(Critical Survey of Contemporary Fiction)

Nebula and World Fantasy Award winner, Elizabeth Hand has written a richly imagined near-future extrapolation in which an ecological disaster coincides with a major solar flare to permanently alter Earth’s atmosphere, disrupting power and communication. Plagues and disorganization follow. Out of the chaos emerge two main responses. GFI, a multinational conglomerate, promises a technological restoration of the lost “paradise.” Blue Antelope, a terrorist group dominated by a fundamentalist Christian ideology, wants to finalize the apocalypse and realize what they believe is God’s end to history. The opposition between these forces forms the background for narratives of the personal lives of two men in GLIMMERING: A NOVEL OF THE COMING MILLENNIUM.

Jack Finnegan would like to restore the past, but his lover is dead of AIDS, and Jack expects to die soon. Naive Trip Marlowe, a Christian rock star who has been carefully controlled for twenty-two years, stumbles toward a self-determined life. Hand frankly presents their sexual feelings and struggles. Seemingly at the center of the personal and larger-scale conflicts is Leonard Thrope, Jack’s childhood friend and former lover. Thrope is an enigmatic, irritating artist who repeatedly emphasizes that species life changes but probably will not end soon, while individual lives end all too soon. In a universe governed by chance, the future is truly unknown; the duty of the species is to do what it must to survive, of the individual to seek joy in one’s brief life.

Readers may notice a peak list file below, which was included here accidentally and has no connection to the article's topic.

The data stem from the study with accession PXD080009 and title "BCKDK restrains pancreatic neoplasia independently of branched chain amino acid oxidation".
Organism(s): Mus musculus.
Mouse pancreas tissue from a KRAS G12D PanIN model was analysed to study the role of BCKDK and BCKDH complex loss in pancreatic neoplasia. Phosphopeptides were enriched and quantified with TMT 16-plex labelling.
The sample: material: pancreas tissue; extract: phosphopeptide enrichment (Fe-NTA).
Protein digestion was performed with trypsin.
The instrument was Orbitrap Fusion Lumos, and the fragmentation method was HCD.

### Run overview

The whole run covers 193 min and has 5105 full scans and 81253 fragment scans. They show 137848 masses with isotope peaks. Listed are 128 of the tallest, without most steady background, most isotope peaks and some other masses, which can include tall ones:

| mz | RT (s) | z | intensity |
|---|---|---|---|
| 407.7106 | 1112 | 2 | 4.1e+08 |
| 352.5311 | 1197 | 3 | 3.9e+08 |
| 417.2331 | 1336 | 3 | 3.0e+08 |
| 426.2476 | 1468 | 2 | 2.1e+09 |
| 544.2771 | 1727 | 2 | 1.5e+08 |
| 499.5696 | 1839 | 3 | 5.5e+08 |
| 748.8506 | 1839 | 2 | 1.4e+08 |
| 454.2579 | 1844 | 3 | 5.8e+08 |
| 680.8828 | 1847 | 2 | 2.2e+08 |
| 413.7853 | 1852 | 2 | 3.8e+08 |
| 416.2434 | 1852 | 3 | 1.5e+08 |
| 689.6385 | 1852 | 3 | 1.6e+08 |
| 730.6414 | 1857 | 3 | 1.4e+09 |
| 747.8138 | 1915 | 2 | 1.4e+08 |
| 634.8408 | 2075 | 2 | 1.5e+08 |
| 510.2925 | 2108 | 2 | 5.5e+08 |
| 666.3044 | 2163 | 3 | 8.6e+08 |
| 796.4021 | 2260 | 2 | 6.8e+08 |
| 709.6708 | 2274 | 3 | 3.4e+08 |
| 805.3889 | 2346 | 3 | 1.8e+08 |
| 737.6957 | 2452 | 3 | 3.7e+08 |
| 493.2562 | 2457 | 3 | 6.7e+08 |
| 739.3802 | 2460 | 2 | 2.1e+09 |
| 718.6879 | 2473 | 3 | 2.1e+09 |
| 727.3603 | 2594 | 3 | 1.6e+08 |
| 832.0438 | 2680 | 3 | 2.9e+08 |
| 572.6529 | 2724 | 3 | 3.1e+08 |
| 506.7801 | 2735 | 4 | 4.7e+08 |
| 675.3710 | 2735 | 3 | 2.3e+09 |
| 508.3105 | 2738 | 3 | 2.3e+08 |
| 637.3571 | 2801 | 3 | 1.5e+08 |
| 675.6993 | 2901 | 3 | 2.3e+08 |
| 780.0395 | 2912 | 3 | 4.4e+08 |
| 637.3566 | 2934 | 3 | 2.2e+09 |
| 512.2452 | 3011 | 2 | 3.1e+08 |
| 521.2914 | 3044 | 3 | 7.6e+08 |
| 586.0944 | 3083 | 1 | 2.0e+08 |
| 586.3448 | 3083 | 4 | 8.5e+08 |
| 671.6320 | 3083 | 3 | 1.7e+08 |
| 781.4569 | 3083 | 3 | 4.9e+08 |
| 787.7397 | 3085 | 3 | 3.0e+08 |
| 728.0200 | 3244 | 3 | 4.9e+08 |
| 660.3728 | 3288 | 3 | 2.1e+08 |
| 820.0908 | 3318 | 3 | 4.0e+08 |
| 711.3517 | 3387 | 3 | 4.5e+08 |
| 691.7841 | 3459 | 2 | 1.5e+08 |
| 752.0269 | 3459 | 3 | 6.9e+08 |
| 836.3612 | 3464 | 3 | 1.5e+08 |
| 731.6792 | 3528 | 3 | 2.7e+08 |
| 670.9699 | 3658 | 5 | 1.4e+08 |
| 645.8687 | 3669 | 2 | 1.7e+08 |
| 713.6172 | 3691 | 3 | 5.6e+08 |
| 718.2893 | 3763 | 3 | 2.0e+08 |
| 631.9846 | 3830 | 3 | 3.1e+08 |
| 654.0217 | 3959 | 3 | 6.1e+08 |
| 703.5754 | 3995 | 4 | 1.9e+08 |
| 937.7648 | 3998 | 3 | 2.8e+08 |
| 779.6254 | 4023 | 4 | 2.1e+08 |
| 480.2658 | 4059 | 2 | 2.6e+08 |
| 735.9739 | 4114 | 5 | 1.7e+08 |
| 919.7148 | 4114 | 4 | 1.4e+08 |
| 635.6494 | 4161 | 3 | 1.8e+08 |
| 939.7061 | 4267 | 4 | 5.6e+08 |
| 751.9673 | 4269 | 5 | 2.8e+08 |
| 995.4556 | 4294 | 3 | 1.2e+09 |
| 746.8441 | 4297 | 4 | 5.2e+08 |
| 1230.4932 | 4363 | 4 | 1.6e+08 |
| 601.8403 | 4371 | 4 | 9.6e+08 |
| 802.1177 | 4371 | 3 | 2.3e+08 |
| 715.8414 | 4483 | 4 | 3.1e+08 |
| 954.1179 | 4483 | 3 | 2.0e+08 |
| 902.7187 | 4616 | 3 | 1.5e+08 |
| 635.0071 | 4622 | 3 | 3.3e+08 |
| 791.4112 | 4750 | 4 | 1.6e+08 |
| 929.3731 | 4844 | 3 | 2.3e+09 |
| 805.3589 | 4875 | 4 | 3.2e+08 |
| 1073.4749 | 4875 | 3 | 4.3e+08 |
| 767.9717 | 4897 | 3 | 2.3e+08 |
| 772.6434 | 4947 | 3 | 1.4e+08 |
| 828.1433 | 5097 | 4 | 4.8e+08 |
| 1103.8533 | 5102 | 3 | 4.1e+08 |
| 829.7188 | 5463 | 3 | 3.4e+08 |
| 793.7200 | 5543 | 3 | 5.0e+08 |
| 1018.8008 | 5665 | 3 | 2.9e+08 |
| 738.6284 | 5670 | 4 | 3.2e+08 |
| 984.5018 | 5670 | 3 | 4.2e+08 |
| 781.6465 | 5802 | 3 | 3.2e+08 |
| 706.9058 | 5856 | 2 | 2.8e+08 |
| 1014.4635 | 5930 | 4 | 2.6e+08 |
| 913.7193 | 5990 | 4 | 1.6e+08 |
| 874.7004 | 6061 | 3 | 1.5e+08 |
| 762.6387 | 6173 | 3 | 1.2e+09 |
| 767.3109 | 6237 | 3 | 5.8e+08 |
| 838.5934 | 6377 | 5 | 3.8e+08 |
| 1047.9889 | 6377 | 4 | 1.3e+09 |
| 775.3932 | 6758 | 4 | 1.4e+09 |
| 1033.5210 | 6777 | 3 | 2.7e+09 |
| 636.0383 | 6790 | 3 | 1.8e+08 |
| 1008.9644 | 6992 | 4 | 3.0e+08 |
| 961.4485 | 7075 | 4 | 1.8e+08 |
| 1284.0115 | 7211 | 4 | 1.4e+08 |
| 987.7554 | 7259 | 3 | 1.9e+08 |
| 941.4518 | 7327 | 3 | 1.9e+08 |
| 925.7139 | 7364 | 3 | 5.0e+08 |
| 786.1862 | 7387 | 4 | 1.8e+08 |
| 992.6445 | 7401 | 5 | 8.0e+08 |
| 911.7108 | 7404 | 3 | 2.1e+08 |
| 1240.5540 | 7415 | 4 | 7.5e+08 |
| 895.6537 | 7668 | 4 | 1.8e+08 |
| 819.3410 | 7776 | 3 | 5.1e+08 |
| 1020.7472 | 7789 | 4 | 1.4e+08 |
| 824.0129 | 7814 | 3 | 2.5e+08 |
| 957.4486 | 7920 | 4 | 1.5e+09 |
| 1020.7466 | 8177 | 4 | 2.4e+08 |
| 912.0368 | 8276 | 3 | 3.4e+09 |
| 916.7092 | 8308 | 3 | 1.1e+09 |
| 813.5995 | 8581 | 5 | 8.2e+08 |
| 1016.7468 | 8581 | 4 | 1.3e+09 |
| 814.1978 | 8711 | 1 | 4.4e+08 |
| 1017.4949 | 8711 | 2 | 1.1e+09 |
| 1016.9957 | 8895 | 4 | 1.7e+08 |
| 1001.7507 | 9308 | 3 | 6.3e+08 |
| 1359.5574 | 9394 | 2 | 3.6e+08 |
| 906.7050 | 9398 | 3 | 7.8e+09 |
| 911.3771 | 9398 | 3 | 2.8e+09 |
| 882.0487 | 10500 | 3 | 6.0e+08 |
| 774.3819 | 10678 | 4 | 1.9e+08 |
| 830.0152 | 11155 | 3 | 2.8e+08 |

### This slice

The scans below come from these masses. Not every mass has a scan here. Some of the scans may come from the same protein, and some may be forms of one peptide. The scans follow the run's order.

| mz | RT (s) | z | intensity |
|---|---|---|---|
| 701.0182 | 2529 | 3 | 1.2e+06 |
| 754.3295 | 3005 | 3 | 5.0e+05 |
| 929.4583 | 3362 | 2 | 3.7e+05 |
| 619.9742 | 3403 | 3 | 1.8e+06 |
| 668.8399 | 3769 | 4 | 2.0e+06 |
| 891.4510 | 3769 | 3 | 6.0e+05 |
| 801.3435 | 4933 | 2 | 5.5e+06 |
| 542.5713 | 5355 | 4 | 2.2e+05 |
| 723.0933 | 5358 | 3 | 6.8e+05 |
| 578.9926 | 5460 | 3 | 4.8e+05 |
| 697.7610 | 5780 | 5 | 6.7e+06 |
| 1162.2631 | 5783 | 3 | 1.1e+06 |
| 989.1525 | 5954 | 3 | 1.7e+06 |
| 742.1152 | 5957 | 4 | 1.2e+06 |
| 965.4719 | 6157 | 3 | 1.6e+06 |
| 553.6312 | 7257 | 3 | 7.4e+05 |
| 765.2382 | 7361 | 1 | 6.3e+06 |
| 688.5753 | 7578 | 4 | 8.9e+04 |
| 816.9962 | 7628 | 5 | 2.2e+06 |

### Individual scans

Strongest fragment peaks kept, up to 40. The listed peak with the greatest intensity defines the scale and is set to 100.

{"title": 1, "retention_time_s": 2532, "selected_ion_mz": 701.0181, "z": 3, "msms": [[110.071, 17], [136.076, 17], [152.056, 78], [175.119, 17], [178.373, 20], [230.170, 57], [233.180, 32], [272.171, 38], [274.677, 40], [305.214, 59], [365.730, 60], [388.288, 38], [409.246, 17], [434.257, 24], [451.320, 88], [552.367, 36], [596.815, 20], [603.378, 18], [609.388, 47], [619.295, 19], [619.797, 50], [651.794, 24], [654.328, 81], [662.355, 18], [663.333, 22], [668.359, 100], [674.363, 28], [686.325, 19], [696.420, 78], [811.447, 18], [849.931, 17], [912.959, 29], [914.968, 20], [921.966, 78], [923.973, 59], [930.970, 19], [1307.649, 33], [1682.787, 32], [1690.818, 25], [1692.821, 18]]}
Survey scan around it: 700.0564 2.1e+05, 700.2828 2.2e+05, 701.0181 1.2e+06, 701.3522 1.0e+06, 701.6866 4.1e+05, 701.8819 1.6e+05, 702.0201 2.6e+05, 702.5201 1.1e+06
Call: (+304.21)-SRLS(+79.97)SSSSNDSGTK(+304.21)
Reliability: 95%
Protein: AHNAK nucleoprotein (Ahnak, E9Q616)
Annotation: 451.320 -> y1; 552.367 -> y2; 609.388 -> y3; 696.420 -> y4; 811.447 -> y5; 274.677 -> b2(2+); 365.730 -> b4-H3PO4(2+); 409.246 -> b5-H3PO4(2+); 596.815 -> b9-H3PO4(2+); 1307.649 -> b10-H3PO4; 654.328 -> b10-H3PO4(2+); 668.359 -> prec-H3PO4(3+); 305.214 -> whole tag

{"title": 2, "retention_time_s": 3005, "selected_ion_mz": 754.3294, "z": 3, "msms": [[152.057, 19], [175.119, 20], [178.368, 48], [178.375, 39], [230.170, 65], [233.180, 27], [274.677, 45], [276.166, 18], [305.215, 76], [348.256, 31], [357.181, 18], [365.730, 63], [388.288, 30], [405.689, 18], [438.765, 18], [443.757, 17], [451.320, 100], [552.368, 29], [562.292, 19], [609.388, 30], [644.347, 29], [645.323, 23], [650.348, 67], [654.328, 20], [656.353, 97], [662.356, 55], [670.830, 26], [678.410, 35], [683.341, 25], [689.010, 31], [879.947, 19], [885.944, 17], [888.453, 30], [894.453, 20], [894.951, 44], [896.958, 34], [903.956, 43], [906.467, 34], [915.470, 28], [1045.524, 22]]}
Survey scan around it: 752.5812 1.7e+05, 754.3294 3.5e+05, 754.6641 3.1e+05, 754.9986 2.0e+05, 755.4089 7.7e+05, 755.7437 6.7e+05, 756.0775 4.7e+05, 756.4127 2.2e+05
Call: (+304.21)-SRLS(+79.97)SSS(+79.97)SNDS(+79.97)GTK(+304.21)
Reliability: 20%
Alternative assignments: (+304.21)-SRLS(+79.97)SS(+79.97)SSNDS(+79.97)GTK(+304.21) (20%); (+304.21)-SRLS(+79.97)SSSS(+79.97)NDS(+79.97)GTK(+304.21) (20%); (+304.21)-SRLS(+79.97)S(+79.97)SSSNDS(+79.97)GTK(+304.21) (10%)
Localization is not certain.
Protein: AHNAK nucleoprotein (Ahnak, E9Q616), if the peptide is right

More a novel of ideas than of character, GLIMMERING holds one’s interest more through gradual revelation of the situation than through deep sympathy with characters.

Sources for Further Study

Denver Post. April 27, 1997, p. G6.

Fantasy and Science Fiction. XCIII, August, 1997, p. 30.

Kirkus Reviews. LXV, January 15, 1997, p. 104.

Library Journal. CXXII, March 15, 1997, p. 93.

Publishers Weekly. CCXLIV, February 3, 1997, p. 99.

The Washington Post Book World. XXVII, June 8, 1997, p. 7.